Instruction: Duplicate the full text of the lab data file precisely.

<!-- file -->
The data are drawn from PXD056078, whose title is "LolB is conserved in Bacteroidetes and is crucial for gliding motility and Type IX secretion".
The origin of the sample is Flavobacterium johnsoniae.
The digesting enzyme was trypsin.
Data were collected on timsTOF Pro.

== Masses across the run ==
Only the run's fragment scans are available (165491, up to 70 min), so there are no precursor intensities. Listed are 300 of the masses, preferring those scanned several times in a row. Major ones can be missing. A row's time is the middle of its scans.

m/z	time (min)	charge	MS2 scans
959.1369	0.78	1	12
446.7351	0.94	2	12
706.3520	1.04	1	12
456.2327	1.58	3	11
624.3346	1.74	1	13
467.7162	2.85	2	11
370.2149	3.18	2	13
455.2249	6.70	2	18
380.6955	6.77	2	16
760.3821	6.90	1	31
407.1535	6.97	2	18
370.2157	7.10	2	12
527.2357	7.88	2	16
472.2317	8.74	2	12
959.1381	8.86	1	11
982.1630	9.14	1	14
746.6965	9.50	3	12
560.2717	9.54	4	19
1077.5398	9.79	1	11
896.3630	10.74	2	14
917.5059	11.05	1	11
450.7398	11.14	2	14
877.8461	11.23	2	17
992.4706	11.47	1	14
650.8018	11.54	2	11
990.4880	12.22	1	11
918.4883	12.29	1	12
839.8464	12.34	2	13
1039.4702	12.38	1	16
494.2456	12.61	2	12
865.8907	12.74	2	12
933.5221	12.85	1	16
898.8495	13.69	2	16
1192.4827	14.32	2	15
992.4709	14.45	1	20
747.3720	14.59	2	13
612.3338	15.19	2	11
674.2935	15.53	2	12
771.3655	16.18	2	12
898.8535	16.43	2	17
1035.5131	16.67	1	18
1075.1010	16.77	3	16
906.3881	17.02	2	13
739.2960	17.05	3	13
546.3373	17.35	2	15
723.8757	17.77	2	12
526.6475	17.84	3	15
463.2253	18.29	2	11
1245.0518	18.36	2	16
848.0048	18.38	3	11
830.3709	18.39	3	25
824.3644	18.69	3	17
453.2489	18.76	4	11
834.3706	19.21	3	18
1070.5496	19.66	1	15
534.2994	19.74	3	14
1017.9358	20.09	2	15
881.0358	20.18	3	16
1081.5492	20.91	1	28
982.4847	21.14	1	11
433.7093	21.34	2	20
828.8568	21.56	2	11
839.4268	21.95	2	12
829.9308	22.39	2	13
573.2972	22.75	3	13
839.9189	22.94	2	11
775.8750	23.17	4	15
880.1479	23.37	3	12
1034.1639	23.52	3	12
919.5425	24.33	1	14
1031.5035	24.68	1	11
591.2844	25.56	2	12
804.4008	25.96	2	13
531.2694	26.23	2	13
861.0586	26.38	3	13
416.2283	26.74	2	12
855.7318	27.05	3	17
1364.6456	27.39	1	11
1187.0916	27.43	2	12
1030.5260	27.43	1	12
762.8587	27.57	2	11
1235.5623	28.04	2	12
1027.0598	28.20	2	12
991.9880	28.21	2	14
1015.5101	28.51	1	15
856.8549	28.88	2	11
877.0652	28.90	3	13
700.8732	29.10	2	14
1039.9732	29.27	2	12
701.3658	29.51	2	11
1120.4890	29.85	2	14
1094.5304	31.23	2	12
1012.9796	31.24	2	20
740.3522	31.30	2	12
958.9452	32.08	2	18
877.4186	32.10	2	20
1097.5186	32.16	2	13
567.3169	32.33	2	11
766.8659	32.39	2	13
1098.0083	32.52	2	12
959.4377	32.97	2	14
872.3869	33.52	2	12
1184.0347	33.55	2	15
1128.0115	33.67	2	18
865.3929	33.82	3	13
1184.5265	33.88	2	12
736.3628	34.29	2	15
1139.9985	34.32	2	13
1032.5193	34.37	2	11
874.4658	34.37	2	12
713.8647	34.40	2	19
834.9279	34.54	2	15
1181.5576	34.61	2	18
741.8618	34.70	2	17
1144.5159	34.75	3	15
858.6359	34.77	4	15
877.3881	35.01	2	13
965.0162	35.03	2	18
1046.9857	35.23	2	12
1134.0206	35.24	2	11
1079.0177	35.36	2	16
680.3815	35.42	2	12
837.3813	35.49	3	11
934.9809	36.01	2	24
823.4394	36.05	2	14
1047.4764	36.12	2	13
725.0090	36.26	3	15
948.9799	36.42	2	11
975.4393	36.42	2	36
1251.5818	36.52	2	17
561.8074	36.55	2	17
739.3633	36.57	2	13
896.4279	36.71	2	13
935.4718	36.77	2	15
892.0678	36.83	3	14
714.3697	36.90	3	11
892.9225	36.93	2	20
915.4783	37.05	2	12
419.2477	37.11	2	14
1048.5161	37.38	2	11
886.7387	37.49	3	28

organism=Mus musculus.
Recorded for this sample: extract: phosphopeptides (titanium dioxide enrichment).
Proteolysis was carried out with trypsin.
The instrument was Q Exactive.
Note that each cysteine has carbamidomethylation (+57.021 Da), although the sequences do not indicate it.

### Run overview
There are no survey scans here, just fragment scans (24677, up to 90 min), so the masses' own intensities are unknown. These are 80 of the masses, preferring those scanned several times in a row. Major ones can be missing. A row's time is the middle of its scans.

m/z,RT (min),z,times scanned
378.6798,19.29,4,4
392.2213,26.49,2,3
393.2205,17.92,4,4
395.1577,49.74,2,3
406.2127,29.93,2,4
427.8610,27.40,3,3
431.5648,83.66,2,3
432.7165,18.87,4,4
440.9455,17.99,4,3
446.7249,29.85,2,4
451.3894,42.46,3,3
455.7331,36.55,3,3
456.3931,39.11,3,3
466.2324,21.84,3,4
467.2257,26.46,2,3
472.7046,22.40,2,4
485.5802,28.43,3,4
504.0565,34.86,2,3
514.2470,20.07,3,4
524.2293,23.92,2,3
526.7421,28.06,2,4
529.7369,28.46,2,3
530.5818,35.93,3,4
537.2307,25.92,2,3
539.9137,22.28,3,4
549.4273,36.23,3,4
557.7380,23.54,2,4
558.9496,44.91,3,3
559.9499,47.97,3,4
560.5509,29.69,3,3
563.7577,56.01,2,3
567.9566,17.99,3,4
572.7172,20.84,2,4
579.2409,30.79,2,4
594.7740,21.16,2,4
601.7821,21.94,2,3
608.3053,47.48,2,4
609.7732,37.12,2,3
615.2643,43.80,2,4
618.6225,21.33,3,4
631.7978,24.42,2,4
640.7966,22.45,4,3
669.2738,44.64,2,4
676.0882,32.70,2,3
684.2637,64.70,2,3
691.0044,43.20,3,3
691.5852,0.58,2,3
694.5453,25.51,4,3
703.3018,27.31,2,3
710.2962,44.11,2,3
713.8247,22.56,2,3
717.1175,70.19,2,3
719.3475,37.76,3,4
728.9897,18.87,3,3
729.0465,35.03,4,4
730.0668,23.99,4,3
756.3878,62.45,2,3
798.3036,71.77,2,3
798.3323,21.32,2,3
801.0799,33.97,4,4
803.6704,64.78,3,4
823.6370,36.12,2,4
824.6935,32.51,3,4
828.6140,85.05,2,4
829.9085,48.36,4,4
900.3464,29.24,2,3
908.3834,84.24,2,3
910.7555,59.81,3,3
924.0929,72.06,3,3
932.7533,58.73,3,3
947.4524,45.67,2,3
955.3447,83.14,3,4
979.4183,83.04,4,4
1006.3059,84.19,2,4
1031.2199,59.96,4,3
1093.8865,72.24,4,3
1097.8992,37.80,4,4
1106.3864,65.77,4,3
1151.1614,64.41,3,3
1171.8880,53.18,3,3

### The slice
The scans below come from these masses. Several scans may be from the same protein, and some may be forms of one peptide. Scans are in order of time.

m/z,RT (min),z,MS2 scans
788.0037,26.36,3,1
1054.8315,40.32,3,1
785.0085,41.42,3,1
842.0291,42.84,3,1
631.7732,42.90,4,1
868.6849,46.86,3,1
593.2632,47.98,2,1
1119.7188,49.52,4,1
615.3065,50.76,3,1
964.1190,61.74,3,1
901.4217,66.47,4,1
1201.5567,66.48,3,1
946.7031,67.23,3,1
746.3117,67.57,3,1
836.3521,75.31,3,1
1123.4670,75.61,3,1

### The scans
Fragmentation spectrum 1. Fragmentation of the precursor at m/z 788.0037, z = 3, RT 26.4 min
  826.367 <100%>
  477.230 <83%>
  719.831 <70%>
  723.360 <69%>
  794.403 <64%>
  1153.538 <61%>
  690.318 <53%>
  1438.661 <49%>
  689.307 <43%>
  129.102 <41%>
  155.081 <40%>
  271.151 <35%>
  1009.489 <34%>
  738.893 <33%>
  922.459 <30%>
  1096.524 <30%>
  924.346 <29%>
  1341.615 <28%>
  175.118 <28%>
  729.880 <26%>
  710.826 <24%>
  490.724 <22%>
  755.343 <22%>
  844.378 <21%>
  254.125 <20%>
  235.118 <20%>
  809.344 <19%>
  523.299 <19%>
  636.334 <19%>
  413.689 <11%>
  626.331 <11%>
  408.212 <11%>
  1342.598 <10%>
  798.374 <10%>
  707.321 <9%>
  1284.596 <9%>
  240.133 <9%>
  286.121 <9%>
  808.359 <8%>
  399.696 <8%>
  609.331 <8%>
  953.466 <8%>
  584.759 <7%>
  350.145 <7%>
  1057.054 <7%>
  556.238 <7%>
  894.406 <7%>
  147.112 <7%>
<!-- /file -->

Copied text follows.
The data are drawn from PXD056078, whose title is "LolB is conserved in Bacteroidetes and is crucial for gliding motility and Type IX secretion".
The origin of the sample is Flavobacterium johnsoniae.
The digesting enzyme was trypsin.
Data were collected on timsTOF Pro.

== Masses across the run ==
Only the run's fragment scans are available (165491, up to 70 min), so there are no precursor intensities. Listed are 300 of the masses, preferring those scanned several times in a row. Major ones can be missing. A row's time is the middle of its scans.

m/z	time (min)	charge	MS2 scans
959.1369	0.78	1	12
446.7351	0.94	2	12
706.3520	1.04	1	12
456.2327	1.58	3	11
624.3346	1.74	1	13
467.7162	2.85	2	11
370.2149	3.18	2	13
455.2249	6.70	2	18
380.6955	6.77	2	16
760.3821	6.90	1	31
407.1535	6.97	2	18
370.2157	7.10	2	12
527.2357	7.88	2	16
472.2317	8.74	2	12
959.1381	8.86	1	11
982.1630	9.14	1	14
746.6965	9.50	3	12
560.2717	9.54	4	19
1077.5398	9.79	1	11
896.3630	10.74	2	14
917.5059	11.05	1	11
450.7398	11.14	2	14
877.8461	11.23	2	17
992.4706	11.47	1	14
650.8018	11.54	2	11
990.4880	12.22	1	11
918.4883	12.29	1	12
839.8464	12.34	2	13
1039.4702	12.38	1	16
494.2456	12.61	2	12
865.8907	12.74	2	12
933.5221	12.85	1	16
898.8495	13.69	2	16
1192.4827	14.32	2	15
992.4709	14.45	1	20
747.3720	14.59	2	13
612.3338	15.19	2	11
674.2935	15.53	2	12
771.3655	16.18	2	12
898.8535	16.43	2	17
1035.5131	16.67	1	18
1075.1010	16.77	3	16
906.3881	17.02	2	13
739.2960	17.05	3	13
546.3373	17.35	2	15
723.8757	17.77	2	12
526.6475	17.84	3	15
463.2253	18.29	2	11
1245.0518	18.36	2	16
848.0048	18.38	3	11
830.3709	18.39	3	25
824.3644	18.69	3	17
453.2489	18.76	4	11
834.3706	19.21	3	18
1070.5496	19.66	1	15
534.2994	19.74	3	14
1017.9358	20.09	2	15
881.0358	20.18	3	16
1081.5492	20.91	1	28
982.4847	21.14	1	11
433.7093	21.34	2	20
828.8568	21.56	2	11
839.4268	21.95	2	12
829.9308	22.39	2	13
573.2972	22.75	3	13
839.9189	22.94	2	11
775.8750	23.17	4	15
880.1479	23.37	3	12
1034.1639	23.52	3	12
919.5425	24.33	1	14
1031.5035	24.68	1	11
591.2844	25.56	2	12
804.4008	25.96	2	13
531.2694	26.23	2	13
861.0586	26.38	3	13
416.2283	26.74	2	12
855.7318	27.05	3	17
1364.6456	27.39	1	11
1187.0916	27.43	2	12
1030.5260	27.43	1	12
762.8587	27.57	2	11
1235.5623	28.04	2	12
1027.0598	28.20	2	12
991.9880	28.21	2	14
1015.5101	28.51	1	15
856.8549	28.88	2	11
877.0652	28.90	3	13
700.8732	29.10	2	14
1039.9732	29.27	2	12
701.3658	29.51	2	11
1120.4890	29.85	2	14
1094.5304	31.23	2	12
1012.9796	31.24	2	20
740.3522	31.30	2	12
958.9452	32.08	2	18
877.4186	32.10	2	20
1097.5186	32.16	2	13
567.3169	32.33	2	11
766.8659	32.39	2	13
1098.0083	32.52	2	12
959.4377	32.97	2	14
872.3869	33.52	2	12
1184.0347	33.55	2	15
1128.0115	33.67	2	18
865.3929	33.82	3	13
1184.5265	33.88	2	12
736.3628	34.29	2	15
1139.9985	34.32	2	13
1032.5193	34.37	2	11
874.4658	34.37	2	12
713.8647	34.40	2	19
834.9279	34.54	2	15
1181.5576	34.61	2	18
741.8618	34.70	2	17
1144.5159	34.75	3	15
858.6359	34.77	4	15
877.3881	35.01	2	13
965.0162	35.03	2	18
1046.9857	35.23	2	12
1134.0206	35.24	2	11
1079.0177	35.36	2	16
680.3815	35.42	2	12
837.3813	35.49	3	11
934.9809	36.01	2	24
823.4394	36.05	2	14
1047.4764	36.12	2	13
725.0090	36.26	3	15
948.9799	36.42	2	11
975.4393	36.42	2	36
1251.5818	36.52	2	17
561.8074	36.55	2	17
739.3633	36.57	2	13
896.4279	36.71	2	13
935.4718	36.77	2	15
892.0678	36.83	3	14
714.3697	36.90	3	11
892.9225	36.93	2	20
915.4783	37.05	2	12
419.2477	37.11	2	14
1048.5161	37.38	2	11
886.7387	37.49	3	28

organism=Mus musculus.
Recorded for this sample: extract: phosphopeptides (titanium dioxide enrichment).
Proteolysis was carried out with trypsin.
The instrument was Q Exactive.
Note that each cysteine has carbamidomethylation (+57.021 Da), although the sequences do not indicate it.

### Run overview
There are no survey scans here, just fragment scans (24677, up to 90 min), so the masses' own intensities are unknown. These are 80 of the masses, preferring those scanned several times in a row. Major ones can be missing. A row's time is the middle of its scans.

m/z,RT (min),z,times scanned
378.6798,19.29,4,4
392.2213,26.49,2,3
393.2205,17.92,4,4
395.1577,49.74,2,3
406.2127,29.93,2,4
427.8610,27.40,3,3
431.5648,83.66,2,3
432.7165,18.87,4,4
440.9455,17.99,4,3
446.7249,29.85,2,4
451.3894,42.46,3,3
455.7331,36.55,3,3
456.3931,39.11,3,3
466.2324,21.84,3,4
467.2257,26.46,2,3
472.7046,22.40,2,4
485.5802,28.43,3,4
504.0565,34.86,2,3
514.2470,20.07,3,4
524.2293,23.92,2,3
526.7421,28.06,2,4
529.7369,28.46,2,3
530.5818,35.93,3,4
537.2307,25.92,2,3
539.9137,22.28,3,4
549.4273,36.23,3,4
557.7380,23.54,2,4
558.9496,44.91,3,3
559.9499,47.97,3,4
560.5509,29.69,3,3
563.7577,56.01,2,3
567.9566,17.99,3,4
572.7172,20.84,2,4
579.2409,30.79,2,4
594.7740,21.16,2,4
601.7821,21.94,2,3
608.3053,47.48,2,4
609.7732,37.12,2,3
615.2643,43.80,2,4
618.6225,21.33,3,4
631.7978,24.42,2,4
640.7966,22.45,4,3
669.2738,44.64,2,4
676.0882,32.70,2,3
684.2637,64.70,2,3
691.0044,43.20,3,3
691.5852,0.58,2,3
694.5453,25.51,4,3
703.3018,27.31,2,3
710.2962,44.11,2,3
713.8247,22.56,2,3
717.1175,70.19,2,3
719.3475,37.76,3,4
728.9897,18.87,3,3
729.0465,35.03,4,4
730.0668,23.99,4,3
756.3878,62.45,2,3
798.3036,71.77,2,3
798.3323,21.32,2,3
801.0799,33.97,4,4
803.6704,64.78,3,4
823.6370,36.12,2,4
824.6935,32.51,3,4
828.6140,85.05,2,4
829.9085,48.36,4,4
900.3464,29.24,2,3
908.3834,84.24,2,3
910.7555,59.81,3,3
924.0929,72.06,3,3
932.7533,58.73,3,3
947.4524,45.67,2,3
955.3447,83.14,3,4
979.4183,83.04,4,4
1006.3059,84.19,2,4
1031.2199,59.96,4,3
1093.8865,72.24,4,3
1097.8992,37.80,4,4
1106.3864,65.77,4,3
1151.1614,64.41,3,3
1171.8880,53.18,3,3

### The slice
The scans below come from these masses. Several scans may be from the same protein, and some may be forms of one peptide. Scans are in order of time.

m/z,RT (min),z,MS2 scans
788.0037,26.36,3,1
1054.8315,40.32,3,1
785.0085,41.42,3,1
842.0291,42.84,3,1
631.7732,42.90,4,1
868.6849,46.86,3,1
593.2632,47.98,2,1
1119.7188,49.52,4,1
615.3065,50.76,3,1
964.1190,61.74,3,1
901.4217,66.47,4,1
1201.5567,66.48,3,1
946.7031,67.23,3,1
746.3117,67.57,3,1
836.3521,75.31,3,1
1123.4670,75.61,3,1

### The scans
Fragmentation spectrum 1. Fragmentation of the precursor at m/z 788.0037, z = 3, RT 26.4 min
  826.367 <100%>
  477.230 <83%>
  719.831 <70%>
  723.360 <69%>
  794.403 <64%>
  1153.538 <61%>
  690.318 <53%>
  1438.661 <49%>
  689.307 <43%>
  129.102 <41%>
  155.081 <40%>
  271.151 <35%>
  1009.489 <34%>
  738.893 <33%>
  922.459 <30%>
  1096.524 <30%>
  924.346 <29%>
  1341.615 <28%>
  175.118 <28%>
  729.880 <26%>
  710.826 <24%>
  490.724 <22%>
  755.343 <22%>
  844.378 <21%>
  254.125 <20%>
  235.118 <20%>
  809.344 <19%>
  523.299 <19%>
  636.334 <19%>
  413.689 <11%>
  626.331 <11%>
  408.212 <11%>
  1342.598 <10%>
  798.374 <10%>
  707.321 <9%>
  1284.596 <9%>
  240.133 <9%>
  286.121 <9%>
  808.359 <8%>
  399.696 <8%>
  609.331 <8%>
  953.466 <8%>
  584.759 <7%>
  350.145 <7%>
  1057.054 <7%>
  556.238 <7%>
  894.406 <7%>
  147.112 <7%>